BEST OF 2022 The Best Albums of Summer 2022 By Bandcamp Daily Staff · October 07, 2022

These are our picks for the best records of the last three months.

Asunojokei
Island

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After nearly a decade together, heavy Tokyo band Asunojokei finally landed a long-overdue global breakthrough with their sophomore album,  アイランド (Island). A blackened post-hardcore marvel fleshed out with screamo vocals, shoegaze textures, and dance-punk choruses (not to mention one of the most eye-catching covers of 2022), the record cascaded in popularity among online music circles overnight; its current Rate Your Music average, based on 1500 reviews penned over the two months, ranks among the top 30 releases of the year so far, to say nothing of its glowing reception on this very site. Listening to standouts like “Tidal Lullaby” and “Chimera,” with their thrilling tempo feints, tempestuous mood shifts, crisp percussion, and potent guitar melodies, it’s easy to see why so many fans have fallen under Asunojokei’s spell.

Zoe Camp

Authentically Plastic
Raw Space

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Kampala, Uganda DJ, producer, theorist, visual artist, and drag queen Authentically Plastic is an incredibly vital multidisciplinary artist, a key member of the ANTI-MASS Collective (alongside Nsasi and Turkana), who throw radical queer events against a backdrop of local homophobic and transphobic repression. Raw Space, Authentically Plastic’s debut LP, works with driving polymeters and a tense balance between space and claustrophobia to sharply counter the idea of an easily digestible East African techno produced for consumption by the West. The liner notes indicate a desire to resist the depth of field so prized by Western production, pushing sonic elements onto the same plane to heighten the intensity of the music. This yields enervating, unrelenting tracks like centerpiece “Buul a’Nyich,” which pulses with the most industrial and the most surreal aspects of Detroit techno. “Buul Okelyo,” in some ways its complement and foil, adds microtonal elements to the heaviest kicks around for a clattering sound field in which the layered rhythms almost feel like they’re playing hide-and-seek with one another. This is, as expected, heady and rich work, as rewarding as it is challenging—music to get lost in that opens up new paths on every listen.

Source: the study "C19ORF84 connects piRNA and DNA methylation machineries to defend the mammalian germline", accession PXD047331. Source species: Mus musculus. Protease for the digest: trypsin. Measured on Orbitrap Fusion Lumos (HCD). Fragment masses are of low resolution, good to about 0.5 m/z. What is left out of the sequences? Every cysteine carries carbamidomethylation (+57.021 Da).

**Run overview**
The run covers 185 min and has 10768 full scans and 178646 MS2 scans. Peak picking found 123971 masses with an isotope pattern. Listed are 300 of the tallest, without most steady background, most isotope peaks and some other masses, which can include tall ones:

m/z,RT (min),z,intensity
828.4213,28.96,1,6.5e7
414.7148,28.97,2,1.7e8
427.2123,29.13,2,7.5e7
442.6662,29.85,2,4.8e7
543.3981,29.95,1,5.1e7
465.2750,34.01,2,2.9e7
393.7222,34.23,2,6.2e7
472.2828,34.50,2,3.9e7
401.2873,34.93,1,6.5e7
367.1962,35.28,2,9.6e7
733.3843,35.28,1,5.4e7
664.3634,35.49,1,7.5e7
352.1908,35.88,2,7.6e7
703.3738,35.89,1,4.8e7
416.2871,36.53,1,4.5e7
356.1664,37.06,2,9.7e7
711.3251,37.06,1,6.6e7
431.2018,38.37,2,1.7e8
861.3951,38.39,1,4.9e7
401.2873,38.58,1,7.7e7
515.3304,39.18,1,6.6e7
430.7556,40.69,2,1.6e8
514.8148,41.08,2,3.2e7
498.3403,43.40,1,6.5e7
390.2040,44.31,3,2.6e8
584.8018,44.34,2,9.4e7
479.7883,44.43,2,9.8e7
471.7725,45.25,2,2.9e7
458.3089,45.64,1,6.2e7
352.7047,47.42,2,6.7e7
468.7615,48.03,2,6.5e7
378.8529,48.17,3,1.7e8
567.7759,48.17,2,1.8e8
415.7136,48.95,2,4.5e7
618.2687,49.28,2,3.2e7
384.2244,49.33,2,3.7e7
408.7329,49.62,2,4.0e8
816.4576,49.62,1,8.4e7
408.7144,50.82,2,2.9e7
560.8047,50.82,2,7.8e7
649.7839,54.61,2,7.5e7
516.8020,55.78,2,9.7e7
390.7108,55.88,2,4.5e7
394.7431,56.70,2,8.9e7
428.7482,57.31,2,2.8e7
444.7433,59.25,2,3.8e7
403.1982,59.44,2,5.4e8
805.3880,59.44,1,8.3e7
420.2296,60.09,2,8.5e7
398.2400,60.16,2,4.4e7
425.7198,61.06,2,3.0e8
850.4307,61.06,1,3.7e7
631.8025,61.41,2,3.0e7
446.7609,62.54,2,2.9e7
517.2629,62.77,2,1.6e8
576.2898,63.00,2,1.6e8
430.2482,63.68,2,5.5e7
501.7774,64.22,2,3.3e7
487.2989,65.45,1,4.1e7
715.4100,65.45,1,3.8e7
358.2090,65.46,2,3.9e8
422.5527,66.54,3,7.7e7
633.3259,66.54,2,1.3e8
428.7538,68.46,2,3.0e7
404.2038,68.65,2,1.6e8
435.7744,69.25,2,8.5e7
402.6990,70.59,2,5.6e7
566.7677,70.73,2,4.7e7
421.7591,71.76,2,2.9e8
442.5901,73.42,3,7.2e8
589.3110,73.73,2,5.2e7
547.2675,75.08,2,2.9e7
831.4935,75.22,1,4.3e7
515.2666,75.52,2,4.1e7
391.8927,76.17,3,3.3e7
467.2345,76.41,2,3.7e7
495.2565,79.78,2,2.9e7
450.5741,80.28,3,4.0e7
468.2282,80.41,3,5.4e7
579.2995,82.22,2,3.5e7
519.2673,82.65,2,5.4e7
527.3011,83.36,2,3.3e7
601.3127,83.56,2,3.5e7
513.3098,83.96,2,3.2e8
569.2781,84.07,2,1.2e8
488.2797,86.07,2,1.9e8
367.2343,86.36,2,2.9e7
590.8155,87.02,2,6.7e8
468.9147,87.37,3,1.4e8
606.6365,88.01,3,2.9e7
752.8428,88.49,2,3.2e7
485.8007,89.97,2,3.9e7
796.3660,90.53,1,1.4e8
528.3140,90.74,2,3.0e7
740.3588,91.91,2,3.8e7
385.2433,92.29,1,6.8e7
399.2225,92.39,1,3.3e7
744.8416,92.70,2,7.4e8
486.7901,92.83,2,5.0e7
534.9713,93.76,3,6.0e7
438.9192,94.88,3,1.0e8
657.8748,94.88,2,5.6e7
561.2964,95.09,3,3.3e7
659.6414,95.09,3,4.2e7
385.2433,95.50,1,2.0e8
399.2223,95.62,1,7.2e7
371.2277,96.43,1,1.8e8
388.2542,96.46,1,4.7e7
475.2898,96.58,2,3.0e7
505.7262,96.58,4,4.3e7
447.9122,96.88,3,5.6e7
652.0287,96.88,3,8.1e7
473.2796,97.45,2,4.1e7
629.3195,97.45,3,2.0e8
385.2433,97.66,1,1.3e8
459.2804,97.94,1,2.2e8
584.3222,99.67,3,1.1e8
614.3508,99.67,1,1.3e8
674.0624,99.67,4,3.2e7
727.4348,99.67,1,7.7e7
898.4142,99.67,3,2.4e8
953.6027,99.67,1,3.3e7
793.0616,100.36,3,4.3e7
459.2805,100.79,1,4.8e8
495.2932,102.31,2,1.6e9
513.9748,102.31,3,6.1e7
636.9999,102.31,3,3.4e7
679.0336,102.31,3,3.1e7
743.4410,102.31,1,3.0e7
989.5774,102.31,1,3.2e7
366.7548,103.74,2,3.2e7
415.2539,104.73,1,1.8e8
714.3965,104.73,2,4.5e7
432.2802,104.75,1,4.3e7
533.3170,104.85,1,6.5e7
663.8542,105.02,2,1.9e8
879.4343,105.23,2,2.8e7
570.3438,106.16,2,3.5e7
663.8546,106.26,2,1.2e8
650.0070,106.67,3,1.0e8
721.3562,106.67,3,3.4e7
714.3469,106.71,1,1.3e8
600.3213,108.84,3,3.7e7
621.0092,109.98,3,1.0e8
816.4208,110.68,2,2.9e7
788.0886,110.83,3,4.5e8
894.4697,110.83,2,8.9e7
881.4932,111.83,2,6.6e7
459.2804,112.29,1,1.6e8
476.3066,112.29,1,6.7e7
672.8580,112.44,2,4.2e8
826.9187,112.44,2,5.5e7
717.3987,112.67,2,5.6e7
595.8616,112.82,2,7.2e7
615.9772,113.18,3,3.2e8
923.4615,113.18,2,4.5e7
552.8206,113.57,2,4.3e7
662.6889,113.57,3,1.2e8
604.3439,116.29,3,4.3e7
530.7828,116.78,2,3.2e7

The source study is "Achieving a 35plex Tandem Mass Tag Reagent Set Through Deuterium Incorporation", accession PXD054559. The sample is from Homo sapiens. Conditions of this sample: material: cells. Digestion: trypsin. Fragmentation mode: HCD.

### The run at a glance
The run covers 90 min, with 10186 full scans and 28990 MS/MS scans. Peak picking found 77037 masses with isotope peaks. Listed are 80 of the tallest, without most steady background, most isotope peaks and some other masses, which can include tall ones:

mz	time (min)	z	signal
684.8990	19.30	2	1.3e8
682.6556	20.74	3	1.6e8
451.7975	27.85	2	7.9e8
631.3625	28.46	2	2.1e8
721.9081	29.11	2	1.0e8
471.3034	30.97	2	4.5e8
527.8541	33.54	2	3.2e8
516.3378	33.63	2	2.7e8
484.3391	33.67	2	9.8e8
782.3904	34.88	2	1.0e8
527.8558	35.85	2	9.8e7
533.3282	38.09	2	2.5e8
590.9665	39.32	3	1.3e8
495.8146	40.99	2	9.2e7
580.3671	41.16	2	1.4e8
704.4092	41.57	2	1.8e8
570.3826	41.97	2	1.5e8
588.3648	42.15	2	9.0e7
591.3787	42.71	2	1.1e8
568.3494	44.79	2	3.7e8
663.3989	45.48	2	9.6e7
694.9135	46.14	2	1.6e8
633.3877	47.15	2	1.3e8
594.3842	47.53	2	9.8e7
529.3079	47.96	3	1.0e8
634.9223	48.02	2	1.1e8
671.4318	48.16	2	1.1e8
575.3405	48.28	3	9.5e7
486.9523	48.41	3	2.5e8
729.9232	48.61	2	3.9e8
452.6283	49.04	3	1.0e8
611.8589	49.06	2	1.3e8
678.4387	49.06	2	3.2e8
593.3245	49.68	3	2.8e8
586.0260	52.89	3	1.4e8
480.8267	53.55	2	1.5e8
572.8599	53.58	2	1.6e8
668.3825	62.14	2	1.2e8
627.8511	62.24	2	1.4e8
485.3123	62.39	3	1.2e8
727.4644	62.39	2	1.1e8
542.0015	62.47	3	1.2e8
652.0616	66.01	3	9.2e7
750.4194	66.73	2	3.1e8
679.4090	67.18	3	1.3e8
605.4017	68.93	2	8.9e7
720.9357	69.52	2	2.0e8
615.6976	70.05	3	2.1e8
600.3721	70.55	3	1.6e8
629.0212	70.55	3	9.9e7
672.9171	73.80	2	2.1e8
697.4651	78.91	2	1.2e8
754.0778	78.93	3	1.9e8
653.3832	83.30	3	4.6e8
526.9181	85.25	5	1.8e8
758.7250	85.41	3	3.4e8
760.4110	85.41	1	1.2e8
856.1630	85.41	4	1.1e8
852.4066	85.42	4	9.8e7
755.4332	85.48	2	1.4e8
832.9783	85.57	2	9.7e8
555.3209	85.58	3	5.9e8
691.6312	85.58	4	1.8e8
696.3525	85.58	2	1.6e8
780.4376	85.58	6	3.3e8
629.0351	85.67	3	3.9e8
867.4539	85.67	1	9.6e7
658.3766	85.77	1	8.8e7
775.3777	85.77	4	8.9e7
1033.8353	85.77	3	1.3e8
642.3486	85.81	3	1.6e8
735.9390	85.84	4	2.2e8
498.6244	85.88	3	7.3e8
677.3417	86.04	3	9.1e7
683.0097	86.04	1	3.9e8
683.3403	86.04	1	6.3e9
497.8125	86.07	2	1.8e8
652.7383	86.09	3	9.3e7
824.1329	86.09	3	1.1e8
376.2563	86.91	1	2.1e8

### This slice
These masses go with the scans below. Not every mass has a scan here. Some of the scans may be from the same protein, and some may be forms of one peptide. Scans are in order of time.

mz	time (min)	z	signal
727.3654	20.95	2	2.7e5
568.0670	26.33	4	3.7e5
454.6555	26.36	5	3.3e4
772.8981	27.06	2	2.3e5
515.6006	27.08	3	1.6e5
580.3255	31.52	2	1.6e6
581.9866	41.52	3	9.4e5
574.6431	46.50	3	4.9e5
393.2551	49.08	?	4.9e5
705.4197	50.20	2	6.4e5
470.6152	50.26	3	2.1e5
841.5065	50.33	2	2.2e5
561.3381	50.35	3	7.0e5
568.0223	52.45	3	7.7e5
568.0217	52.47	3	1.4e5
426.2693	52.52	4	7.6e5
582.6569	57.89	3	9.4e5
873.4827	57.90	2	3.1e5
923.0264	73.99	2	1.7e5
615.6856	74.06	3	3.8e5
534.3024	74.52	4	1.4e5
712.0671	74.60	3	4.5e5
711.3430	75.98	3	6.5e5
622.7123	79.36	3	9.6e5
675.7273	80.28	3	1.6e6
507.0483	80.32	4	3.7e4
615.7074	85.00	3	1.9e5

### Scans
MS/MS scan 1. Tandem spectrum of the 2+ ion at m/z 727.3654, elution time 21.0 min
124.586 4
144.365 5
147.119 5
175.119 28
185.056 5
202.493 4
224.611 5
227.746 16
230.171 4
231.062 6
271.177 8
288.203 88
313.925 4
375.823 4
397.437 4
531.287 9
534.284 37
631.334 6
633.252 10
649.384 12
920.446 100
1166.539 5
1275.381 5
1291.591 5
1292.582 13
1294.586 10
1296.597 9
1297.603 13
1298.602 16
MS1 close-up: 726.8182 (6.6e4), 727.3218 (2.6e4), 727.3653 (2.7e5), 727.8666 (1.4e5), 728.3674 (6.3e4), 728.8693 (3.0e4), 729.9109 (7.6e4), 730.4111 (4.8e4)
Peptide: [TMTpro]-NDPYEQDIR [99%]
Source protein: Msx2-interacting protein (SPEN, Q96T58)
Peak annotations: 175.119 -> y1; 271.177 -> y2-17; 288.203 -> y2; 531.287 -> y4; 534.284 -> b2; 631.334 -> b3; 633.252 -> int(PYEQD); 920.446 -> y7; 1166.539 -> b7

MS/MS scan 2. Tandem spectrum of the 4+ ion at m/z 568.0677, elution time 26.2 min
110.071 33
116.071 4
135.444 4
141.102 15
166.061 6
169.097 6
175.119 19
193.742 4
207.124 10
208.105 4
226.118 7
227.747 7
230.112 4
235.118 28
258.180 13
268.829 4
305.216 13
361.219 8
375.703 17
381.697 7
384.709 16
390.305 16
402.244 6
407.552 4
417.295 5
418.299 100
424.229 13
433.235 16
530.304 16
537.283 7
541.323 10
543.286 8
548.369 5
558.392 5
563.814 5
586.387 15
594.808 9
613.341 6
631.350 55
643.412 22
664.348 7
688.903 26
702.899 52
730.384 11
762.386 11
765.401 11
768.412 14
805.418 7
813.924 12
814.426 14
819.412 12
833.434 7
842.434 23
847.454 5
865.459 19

Jes Skolnik

Bad Breeding
Human Capital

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In these days, when so much new punk is backwards-looking (perhaps due to the incredible wealth of previously hard-to-find historical recordings we have access to at this point—endless inspiration to be mined), it’s especially exciting to hear bands that feel as fresh as Bad Breeding continually does. They’re not breaking new ground—they draw on a number of well-loved influences, from anarcho-punk to noise rock—but they’re doing it their way, with energy that feels forthright and sincere. Human Capital, their latest LP, sounds dynamic and menacing, too, a far cry from the crowded high end of a lot of contemporary punk recordings. With lyrics that specifically and poetically reference the living conditions in their hometown of Stevenage, just north of London, as well as being broadly applicable to capitalist atomization and the decay characteristic of policies of austerity and privatization across the world, this is eminently relevant music that heaves with queasy fury against a deeply stratified and violent world in which everyday evil is presented as inevitable. What vocalist Chris Dodd and crew are saying so eloquently is that it is not, it can always be fought, it can always be taken down. While a number of the songs here are delightfully speedy and efficient, when the band sprawls out—as on the title track and the seething closer “Rebuilding”—they lose none of that essential message.

Jes Skolnik

The Beths
Expert In A Dying Field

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Ever since their debut full-length four years ago, The Beths’ entire m.o. has been mixing the bitter with the sweet, pairing doo-wop vocal harmonies and irresistibly hooky riffs with lyrics that explore loneliness, depression, and strained relationships. That’s part of the reason their 2020 album Jump Rope Gazers felt like a bit of a stumble—when you trade “upbeat-but-sad” for “upbeat-and-slow,” you damage a vital part of the equation. Fortunately, the ship is set aright again on Expert in a Dying Field, which opens with frontwoman Elizabeth Stokes lamenting a breakup in painfully raw writing (“I can close the door on you/ but the room still exists/ and I know you’re in it”) as the band pogos away behind her. From there it’s off to noise complaints set to hotrodding riffs (“Silence is Golden”), expressions of regret over tremolo guitars that shimmer like shook foil (“Best Left”) and personal insecurities backed by Sarah Records rambunctiousness (“I Told You That I Was Afraid”). Obviously, every second of it is great. The Beths deliver the perfect one-two punch, drawing you in with the melodies, then blowing your mind when you start to pick up on the intricacy and vulnerability of the words. There’s a little bit of a knowing wink in titling an old-school indie rock record Expert in a Dying Field in 2022, but make no mistake: The Beths are at the top of their class.